The full version of this article was originally published in Electronic Design October 7, 2013.

By Micheal Austin

The electrical vehicle has been around for more than a century and its most critical subsystem has always been the propulsion system, which includes three main components: a power converter, the propulsion motor and an energy storage system.  The latter supplies energy to the electric motor, converting to mechanical energy and traction to the wheels.  To most, it has a much simpler name: the Battery.

By: Chris Whaling

This is the first part of a series of articles on the technologies, economics and trends that drive the development of hybrid and all-electric traction drive power electronics.  This article provides an overview of traction drive power electronics and forms a basis for future articles on power electronic cost analysis and trends in demand and supply of solid state device technologies for electric traction motor-drive vehicles.  Key technical information reported in these articles was developed during the course of research projects funded by the U.S. Department of Energy (DOE), Vehicle Technologies Office.  The author specifically thanks Steven Boyd and Susan Rogers, Technology Development Managers for Power Electronics and Electric Motors, at the Vehicle Technologies Office, within the Energy Efficiency and Renewable Energy (EERE) Program at the U.S. DOE for permission to publish information here.

Historically, electric power has been used in vehicles for electric accessories, such as power windows, entertainment systems, dashboard instruments, air conditioning, seat-heaters, and other accessories.  Today, cars are being manufactured that use electric power not only for electric accessories but also for propulsion systems.  Such electrified vehicles look quite similar to gasoline-propelled cars but have significant technology and engineering advancements under-the-hood, especially as it relates to power electronics.  In an electric-motor-only propelled car, the electrical motors are used to power the wheels and the power for the motors is obtained from batteries.  A power electronic device commonly referred to as an inverter is used to convert the DC power from the battery to AC power (at a required voltage and frequency) for the motor.  A second inverter may also be used to convert AC from the generator to DC to recharge the batteries through regenerative breaking (called the generator inverter).  A converter is part of the traction drive power electronics unit and is used to “step-up” (increase voltage) or “step-down” (decrease voltage) to match the EVs’ high-load or light-load sources.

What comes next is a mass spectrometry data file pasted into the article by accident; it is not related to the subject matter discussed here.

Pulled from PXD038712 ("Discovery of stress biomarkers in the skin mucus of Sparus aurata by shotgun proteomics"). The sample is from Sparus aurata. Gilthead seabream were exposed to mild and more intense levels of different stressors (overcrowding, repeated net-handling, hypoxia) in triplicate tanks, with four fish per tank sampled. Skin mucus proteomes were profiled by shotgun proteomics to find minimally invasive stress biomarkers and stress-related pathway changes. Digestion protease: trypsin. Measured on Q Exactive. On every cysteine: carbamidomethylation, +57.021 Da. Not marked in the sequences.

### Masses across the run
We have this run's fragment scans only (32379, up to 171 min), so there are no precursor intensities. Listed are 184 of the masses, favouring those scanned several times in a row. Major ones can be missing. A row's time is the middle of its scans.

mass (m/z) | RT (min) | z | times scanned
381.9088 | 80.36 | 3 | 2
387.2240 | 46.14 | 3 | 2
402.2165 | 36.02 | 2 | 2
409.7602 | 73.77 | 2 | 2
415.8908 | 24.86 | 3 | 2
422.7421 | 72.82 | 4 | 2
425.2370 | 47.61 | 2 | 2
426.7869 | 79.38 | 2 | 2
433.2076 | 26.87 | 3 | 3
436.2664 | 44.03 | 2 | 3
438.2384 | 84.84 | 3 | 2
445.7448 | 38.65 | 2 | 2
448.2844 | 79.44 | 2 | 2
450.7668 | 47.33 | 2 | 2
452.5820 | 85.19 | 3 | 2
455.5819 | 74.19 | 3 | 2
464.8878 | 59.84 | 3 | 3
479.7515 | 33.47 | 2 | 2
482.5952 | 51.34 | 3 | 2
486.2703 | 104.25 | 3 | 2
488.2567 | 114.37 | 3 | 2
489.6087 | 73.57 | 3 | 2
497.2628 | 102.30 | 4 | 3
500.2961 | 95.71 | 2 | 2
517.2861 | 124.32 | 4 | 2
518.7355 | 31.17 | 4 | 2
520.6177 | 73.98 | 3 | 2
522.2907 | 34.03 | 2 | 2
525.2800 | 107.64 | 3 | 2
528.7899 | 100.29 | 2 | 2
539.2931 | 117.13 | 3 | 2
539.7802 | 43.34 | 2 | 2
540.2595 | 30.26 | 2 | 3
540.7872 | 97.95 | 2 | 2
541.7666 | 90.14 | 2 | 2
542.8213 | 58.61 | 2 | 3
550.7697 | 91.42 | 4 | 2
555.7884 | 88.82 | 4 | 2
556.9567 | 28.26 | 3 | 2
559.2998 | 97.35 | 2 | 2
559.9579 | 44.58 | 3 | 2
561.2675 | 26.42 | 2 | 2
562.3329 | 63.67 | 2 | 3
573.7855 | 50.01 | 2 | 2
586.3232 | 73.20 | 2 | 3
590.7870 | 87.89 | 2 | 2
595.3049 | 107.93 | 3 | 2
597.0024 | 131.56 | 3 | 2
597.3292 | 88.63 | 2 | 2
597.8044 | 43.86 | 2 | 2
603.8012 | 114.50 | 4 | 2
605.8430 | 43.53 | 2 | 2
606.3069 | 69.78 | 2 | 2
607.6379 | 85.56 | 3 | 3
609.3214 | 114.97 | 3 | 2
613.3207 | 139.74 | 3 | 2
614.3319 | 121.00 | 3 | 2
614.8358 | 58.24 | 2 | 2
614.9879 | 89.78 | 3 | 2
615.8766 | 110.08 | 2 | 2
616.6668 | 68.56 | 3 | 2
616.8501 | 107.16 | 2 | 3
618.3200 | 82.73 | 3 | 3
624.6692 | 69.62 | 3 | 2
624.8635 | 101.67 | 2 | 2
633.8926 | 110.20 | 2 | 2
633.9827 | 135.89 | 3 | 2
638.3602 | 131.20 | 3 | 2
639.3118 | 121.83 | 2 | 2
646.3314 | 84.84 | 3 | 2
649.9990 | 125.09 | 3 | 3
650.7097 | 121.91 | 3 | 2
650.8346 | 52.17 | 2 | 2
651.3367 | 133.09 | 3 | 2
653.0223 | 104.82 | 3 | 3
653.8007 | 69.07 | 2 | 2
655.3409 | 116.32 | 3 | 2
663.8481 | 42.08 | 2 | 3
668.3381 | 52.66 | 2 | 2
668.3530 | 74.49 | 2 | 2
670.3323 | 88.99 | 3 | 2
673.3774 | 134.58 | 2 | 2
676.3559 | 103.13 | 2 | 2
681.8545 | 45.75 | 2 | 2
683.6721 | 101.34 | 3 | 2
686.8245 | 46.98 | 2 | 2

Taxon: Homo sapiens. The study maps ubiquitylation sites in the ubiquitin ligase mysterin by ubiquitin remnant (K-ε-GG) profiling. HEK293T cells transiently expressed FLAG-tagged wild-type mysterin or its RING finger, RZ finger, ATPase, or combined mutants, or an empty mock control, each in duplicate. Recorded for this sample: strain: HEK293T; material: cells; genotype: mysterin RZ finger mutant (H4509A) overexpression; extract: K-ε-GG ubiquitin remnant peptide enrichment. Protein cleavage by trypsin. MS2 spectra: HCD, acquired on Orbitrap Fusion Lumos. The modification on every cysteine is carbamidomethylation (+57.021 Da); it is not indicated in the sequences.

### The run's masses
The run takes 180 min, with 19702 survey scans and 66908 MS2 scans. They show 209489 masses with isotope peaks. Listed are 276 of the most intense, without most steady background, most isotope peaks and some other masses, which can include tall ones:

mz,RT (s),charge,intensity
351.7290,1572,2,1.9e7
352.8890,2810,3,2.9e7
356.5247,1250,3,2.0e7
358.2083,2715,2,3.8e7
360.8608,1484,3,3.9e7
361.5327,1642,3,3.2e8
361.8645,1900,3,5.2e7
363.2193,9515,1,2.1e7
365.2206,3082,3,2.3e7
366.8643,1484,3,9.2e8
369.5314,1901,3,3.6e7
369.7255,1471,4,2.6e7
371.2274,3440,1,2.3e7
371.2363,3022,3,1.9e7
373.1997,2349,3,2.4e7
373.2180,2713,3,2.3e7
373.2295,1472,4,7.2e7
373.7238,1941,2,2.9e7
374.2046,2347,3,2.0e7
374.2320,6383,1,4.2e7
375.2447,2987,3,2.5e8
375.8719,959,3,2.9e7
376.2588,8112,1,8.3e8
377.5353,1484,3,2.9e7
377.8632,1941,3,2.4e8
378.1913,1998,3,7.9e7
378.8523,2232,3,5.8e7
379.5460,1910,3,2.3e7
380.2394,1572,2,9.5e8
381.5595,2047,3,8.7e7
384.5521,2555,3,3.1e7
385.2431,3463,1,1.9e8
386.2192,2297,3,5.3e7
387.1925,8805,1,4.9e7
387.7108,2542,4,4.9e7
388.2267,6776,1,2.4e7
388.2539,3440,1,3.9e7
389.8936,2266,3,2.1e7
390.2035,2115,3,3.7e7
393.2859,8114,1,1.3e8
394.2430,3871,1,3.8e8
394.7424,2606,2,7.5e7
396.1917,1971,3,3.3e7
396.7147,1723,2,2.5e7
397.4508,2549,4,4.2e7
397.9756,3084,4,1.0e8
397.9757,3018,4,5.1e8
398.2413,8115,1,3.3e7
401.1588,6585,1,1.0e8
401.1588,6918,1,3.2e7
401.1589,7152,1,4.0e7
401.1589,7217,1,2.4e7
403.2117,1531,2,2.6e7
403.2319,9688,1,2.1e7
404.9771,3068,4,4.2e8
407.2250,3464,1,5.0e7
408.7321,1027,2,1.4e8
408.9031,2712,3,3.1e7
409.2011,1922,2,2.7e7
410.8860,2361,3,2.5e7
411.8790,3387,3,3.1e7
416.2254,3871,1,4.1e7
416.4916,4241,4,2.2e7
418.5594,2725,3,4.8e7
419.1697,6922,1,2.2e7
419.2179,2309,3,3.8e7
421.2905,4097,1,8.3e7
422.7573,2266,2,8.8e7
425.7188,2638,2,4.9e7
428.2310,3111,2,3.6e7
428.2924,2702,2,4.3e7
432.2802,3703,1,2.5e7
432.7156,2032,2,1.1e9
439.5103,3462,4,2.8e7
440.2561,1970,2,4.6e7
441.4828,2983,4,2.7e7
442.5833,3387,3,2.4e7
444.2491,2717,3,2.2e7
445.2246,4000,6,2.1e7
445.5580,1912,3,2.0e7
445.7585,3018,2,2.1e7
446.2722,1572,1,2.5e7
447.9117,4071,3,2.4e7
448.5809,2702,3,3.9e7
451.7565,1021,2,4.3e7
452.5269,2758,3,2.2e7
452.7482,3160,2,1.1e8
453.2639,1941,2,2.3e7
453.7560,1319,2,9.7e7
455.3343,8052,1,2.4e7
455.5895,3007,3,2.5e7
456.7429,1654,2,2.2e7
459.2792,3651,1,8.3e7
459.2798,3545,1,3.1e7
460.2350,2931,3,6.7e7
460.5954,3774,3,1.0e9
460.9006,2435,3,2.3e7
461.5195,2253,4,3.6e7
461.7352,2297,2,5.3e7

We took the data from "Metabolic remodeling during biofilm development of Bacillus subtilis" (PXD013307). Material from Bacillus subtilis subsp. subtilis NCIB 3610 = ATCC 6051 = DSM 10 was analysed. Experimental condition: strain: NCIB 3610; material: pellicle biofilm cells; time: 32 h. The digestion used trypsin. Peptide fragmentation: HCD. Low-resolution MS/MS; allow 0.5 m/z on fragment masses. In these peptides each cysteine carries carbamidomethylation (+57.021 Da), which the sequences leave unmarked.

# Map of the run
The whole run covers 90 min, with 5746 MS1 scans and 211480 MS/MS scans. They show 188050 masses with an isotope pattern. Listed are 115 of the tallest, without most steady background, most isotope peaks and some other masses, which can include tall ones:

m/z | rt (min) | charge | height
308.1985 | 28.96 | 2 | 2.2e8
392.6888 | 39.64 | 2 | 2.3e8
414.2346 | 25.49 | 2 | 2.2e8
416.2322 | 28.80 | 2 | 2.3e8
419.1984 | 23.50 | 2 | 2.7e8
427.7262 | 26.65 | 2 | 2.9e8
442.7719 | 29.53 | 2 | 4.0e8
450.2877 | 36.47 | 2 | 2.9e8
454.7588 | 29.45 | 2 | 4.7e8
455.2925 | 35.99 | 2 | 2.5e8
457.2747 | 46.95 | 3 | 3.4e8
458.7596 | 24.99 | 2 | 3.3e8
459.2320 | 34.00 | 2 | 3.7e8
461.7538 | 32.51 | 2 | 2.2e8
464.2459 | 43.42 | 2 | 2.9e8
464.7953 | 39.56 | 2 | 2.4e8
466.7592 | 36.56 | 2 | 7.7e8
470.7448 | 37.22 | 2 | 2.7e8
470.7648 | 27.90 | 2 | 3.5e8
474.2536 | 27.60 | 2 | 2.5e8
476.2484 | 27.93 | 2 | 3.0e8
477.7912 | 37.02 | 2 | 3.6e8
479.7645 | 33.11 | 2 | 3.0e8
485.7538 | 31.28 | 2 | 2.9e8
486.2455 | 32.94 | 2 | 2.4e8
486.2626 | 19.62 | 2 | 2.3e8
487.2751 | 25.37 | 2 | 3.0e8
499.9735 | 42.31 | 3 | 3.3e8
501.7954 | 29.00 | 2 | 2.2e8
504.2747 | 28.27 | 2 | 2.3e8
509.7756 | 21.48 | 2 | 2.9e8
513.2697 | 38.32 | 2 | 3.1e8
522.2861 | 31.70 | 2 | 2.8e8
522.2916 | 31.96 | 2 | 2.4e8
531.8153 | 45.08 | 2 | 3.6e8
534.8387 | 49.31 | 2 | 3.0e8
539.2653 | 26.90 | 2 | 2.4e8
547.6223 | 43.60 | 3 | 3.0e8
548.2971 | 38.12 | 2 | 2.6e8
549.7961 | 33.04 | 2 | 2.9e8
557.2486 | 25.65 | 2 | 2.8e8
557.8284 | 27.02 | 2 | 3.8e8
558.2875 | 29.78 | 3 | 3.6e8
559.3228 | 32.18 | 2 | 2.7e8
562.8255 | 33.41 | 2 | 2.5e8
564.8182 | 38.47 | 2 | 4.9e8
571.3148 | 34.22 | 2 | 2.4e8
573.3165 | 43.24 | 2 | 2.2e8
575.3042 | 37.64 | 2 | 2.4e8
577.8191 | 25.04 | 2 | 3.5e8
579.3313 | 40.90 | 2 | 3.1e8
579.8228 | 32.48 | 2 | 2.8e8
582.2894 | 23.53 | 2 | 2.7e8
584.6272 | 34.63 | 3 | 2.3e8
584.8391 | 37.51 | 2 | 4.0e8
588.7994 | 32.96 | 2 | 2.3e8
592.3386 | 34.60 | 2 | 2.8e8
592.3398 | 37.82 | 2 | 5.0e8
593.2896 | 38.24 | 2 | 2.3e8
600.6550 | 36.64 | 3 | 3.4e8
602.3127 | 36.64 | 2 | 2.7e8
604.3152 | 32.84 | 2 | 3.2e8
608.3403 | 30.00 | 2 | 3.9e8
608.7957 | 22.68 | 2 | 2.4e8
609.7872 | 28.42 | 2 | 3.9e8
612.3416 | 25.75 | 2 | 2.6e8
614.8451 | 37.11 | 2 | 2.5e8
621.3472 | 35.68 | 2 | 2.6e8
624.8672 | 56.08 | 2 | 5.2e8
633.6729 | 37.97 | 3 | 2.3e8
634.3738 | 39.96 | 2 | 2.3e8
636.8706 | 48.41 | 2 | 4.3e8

By Dale Bulla

TEC DEC newsletter leaf 1 300x206

It was a cool clear morning when my wife and I backed our Nissan Leaf out of our Austin, Texas garage.

Thanks to over night charging with my 240-volt EV charger, my batteries were fully infused.  Since my 5.2 kWh solar system produces more electricity than I use, I had enough sunshine for about 88 miles according to my dashboard.  Of course, I knew that my ultimate destination was a little over 92 miles away to my friend’s house in San Antonio so a charge along the way would be in order.  Like anyone, I don’t want to run close to empty.

By Davide Dall’Olio and Giambattista Gruosso, Senior Member, IEEE

Politecnico di Milano, Dipartimento di Elettronica Informazione e Bioingegneria, Leonardo Da Vinci, n. 32, I20133, Italia

Energy management has become one of the most important features in a hybrid electric vehicle, with the primary goals to reduce pollutant emissions and minimize fuel consumptions.  Pollution and traffic have motivated a revolution in the way people think about city transportation.  The first measures taken by urban, national and international governments were standards and limitations on vehicle emissions, known as Euro-xxxx (followed by a year number starting from 1992), and limited traffic zones in city centers, such as Congestion Charge in London, Electronic Road Pricing in Singapore, Congestion Tax in Stockholm, and Area C in Milan. These measures have been initiated by European cities to address three different challenges [1]:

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